I like to use the ‘pick and squish’ method first whenever possible, if bold enough, prior to reaching for any insecticides, or use of pesticides.  Sometimes just hand picking off or pruning, then disposing of them works.

In the photos below, you will see what I believe are eastern tent caterpillars on my honeysuckle vine (top left), aphids on the eggplant bloom (middle top photo), and mosquito larvae in the water image.  These were all spotted in late June, along with a first sighting of the infamous Japanese beetles, which emerge from the ground in early summer to feed on plants.

Yuck -- Insects on Plants

Yuck — Insects on Plants

Tent caterpillars on my trumpet honeysuckle – YUCK! That was a first – and my honeysuckle has been doing so well this year.  Obviously, I was not happy to find these buggers.  My honeysuckle plant is growing by the side of the house, and it surprised me to find tent caterpillars on it.  Fortunately, with a quick snip of the vine from which they were attached, they were easily bagged and tossed.

Honeysuckle bloom creeps into Delphinium

Honeysuckle bloom creeps into Delphinium’s blooms

TENT CATERPILLARS ON MY HONEYSUCKLE VINES

Using clean pruning shears, I cut of the portion of a vine with the nasty critters on it, put it in a plastic bag on the driveway and then stomped on the bag.  I left the bag laying on the driveway for a while.  Why? I figured the heat would fry any not crushed (oooh, gross – the things gardeners will do!).  Then, I went out for my day’s work at a client’s location.

That day, my parents dropped of some items at my door, and my mother saw the plastic bag sitting on the driveway so she included my bug bag as a hanging item on my door handle while I was not home.  I guess she figured I dropped something by mistake on the driveway.

Well, when I opened up that bag at the kitchen table – ACK.  Out to the garbage can it went – and quickly. You see, the other bags my parents often leave me are filled with fresh veggies from their home garden.  Imagine my surprise and reaction when I found bugs instead of radishes.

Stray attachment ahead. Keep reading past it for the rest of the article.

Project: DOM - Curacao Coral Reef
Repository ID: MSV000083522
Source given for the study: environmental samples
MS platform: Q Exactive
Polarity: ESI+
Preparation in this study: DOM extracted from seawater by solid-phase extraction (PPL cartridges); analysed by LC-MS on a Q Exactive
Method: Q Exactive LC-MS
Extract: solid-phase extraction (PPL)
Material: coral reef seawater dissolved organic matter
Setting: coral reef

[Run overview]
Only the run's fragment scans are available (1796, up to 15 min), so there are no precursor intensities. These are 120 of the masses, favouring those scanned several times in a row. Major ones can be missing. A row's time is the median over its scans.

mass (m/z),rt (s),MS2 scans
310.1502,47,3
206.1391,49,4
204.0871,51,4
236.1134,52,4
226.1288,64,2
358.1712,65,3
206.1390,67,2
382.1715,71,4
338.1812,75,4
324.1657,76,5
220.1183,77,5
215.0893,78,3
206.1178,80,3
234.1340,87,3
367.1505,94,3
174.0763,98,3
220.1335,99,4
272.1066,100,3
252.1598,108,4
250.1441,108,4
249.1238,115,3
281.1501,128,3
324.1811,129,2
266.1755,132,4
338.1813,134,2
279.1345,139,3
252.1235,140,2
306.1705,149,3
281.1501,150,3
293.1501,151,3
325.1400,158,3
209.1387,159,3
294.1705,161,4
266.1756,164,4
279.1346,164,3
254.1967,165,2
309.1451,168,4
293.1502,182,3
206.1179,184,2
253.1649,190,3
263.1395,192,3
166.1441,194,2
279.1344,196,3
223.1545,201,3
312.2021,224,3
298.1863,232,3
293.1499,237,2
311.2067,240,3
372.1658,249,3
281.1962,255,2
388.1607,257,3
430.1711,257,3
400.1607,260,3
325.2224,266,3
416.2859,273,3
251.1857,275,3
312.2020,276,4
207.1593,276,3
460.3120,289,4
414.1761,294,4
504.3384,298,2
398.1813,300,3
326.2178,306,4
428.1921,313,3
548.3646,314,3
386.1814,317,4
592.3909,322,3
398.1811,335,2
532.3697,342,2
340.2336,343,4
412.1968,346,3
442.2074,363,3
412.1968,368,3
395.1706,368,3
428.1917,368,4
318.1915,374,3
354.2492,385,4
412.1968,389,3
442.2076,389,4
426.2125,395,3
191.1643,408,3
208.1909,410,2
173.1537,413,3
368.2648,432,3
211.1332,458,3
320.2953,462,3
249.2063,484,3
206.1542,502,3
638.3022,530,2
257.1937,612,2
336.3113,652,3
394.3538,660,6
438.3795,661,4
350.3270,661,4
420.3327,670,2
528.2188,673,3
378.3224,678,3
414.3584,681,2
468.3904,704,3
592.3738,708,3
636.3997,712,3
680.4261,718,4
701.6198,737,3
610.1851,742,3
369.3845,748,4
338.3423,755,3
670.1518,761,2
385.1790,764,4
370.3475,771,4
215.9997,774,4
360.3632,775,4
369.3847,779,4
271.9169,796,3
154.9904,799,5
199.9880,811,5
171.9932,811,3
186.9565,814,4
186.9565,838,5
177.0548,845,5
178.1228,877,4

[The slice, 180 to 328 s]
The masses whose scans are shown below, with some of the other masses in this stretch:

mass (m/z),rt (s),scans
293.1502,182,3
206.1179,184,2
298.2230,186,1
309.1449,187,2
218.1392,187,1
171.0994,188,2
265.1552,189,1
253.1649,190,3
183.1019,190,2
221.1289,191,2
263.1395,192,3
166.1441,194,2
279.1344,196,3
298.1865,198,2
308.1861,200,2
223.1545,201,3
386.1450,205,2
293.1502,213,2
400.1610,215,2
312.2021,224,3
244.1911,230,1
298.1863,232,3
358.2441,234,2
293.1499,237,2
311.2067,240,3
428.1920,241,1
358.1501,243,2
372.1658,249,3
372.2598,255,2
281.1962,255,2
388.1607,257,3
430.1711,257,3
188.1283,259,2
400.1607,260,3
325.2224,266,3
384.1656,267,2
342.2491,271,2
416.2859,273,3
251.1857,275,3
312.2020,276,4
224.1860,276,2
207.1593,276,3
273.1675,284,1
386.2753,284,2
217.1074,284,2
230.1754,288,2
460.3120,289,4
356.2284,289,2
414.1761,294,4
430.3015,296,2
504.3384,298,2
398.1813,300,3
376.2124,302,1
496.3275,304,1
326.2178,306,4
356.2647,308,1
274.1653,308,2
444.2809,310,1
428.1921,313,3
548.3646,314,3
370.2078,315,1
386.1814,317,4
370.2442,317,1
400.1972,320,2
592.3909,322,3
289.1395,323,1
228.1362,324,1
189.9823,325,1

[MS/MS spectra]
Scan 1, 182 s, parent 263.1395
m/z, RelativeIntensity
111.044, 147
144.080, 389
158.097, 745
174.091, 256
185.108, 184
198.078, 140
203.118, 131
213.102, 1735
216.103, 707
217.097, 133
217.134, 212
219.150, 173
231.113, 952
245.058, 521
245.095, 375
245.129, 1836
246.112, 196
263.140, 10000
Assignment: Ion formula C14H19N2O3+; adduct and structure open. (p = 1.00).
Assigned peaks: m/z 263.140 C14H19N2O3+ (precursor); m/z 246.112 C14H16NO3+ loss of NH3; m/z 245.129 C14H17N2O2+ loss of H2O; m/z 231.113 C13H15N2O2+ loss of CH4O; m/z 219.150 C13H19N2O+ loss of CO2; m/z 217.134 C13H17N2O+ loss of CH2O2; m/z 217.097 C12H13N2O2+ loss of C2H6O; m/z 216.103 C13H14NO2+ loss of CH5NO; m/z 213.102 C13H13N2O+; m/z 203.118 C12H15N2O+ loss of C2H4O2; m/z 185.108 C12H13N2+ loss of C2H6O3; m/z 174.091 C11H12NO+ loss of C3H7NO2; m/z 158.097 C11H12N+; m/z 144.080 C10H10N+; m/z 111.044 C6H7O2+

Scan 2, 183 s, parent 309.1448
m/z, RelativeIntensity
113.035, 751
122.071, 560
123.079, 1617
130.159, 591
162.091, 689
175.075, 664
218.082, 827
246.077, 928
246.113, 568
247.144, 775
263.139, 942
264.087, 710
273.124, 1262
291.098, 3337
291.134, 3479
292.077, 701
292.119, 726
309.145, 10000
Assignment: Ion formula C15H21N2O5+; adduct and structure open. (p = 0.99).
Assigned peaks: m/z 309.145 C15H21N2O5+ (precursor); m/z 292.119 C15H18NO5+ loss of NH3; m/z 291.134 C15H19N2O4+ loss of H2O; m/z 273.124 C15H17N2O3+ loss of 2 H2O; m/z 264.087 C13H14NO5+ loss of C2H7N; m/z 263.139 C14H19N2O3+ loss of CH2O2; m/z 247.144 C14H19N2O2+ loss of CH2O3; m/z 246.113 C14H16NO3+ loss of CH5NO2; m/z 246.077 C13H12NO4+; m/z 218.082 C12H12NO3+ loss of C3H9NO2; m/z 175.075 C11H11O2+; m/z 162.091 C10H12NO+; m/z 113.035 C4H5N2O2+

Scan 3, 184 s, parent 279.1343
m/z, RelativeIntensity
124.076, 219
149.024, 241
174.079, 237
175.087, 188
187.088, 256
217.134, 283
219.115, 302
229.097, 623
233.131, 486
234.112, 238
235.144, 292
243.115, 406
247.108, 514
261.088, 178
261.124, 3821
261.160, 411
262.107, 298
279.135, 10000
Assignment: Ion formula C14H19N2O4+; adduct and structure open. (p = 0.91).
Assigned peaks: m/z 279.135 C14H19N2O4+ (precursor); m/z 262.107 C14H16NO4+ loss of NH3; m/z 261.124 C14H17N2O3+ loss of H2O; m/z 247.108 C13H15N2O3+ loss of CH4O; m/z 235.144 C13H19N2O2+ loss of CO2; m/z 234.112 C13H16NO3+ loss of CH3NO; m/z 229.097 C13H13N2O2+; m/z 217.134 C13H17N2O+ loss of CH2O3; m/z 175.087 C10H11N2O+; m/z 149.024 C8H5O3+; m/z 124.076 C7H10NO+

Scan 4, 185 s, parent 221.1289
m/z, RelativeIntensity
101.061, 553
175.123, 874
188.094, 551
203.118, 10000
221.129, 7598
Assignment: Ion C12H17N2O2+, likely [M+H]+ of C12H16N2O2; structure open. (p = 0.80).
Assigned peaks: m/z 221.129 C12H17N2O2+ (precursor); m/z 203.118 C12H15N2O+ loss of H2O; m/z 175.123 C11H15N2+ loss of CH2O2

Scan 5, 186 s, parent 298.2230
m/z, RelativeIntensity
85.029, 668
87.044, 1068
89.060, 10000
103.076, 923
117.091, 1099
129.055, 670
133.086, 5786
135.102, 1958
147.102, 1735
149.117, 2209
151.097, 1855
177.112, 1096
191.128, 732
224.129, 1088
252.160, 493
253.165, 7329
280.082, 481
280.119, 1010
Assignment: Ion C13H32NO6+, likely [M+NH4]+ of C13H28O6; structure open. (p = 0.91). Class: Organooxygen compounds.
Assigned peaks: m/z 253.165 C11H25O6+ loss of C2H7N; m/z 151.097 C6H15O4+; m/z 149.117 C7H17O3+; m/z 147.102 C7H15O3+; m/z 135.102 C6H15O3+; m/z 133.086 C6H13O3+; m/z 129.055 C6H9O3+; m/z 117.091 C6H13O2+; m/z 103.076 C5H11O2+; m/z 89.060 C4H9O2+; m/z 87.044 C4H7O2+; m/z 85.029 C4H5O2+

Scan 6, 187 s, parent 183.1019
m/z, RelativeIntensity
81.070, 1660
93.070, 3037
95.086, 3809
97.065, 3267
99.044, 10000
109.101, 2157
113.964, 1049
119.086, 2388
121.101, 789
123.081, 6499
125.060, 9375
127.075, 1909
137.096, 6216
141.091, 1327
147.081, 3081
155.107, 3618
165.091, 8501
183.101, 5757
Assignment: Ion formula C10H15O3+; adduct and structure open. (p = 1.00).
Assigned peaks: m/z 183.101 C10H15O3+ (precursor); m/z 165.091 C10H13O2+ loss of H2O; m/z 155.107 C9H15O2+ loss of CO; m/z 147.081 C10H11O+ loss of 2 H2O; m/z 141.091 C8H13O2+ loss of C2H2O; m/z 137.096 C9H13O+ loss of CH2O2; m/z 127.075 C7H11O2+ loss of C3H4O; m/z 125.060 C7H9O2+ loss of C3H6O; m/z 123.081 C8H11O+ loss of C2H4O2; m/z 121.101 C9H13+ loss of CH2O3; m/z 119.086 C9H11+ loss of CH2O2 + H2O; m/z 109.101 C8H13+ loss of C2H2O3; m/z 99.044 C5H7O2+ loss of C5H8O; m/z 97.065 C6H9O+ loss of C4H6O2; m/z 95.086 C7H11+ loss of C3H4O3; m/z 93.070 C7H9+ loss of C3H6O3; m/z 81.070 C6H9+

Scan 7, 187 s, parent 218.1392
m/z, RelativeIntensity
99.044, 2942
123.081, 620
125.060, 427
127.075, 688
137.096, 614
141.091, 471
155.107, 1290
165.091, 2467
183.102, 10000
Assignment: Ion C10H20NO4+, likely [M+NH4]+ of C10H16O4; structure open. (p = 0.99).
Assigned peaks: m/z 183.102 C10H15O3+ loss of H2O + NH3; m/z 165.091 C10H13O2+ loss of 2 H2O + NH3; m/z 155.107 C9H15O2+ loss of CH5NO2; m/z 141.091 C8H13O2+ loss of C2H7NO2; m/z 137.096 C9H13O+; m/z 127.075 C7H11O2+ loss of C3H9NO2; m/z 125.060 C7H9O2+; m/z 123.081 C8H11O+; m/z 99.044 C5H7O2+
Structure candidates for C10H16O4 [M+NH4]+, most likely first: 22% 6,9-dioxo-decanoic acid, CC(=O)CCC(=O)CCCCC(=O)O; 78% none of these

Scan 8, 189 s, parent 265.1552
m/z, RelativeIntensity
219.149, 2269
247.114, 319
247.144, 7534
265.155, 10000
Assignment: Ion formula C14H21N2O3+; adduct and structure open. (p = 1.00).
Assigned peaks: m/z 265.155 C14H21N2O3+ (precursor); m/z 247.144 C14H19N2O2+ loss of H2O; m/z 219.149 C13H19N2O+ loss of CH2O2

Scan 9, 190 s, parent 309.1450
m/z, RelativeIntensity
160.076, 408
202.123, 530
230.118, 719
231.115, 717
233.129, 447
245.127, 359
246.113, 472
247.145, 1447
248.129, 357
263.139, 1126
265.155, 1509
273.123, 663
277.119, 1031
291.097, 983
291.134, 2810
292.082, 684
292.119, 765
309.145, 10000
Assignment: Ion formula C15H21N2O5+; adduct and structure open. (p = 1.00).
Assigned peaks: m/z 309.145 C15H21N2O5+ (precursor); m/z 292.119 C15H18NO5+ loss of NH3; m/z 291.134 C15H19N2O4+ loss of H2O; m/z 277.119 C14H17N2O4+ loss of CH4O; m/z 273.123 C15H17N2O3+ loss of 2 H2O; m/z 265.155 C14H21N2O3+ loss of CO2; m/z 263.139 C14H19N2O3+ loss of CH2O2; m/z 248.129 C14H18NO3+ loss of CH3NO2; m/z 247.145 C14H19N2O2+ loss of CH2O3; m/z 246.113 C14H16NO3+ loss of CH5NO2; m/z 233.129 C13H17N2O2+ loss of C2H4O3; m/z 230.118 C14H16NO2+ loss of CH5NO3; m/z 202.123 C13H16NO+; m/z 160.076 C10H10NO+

Prior to all this bug nonsense, I was enjoying the many orange trumpet shaped blooms growing from my honeysuckle so much all month.  At one point, a stem pushed its way through the center of a Delphinium stalk located near it – talk about stunning.

Do these two plants know they are complementary colors on the color wheel?

Opposite each other on the color wheel – are blue and orange – talk about a nice surprise nature combo in the garden! Although this Delphinium technically has more purples than blues in its blooms, the combination was breathtaking all the same – I have been enjoying it for a whole month.  I wrote about Delphiniums before on this blog, as it was a flower I selected in my wedding bouquet 24 years ago.  It probably was one of my first flower obsessions.  I find them a little difficult to keep growing in my garden, so this year, I just bought a new one and plopped it by the honeysuckle plant, and it has grown beautifully.

Honeysuckle Blooms

Honeysuckle Blooms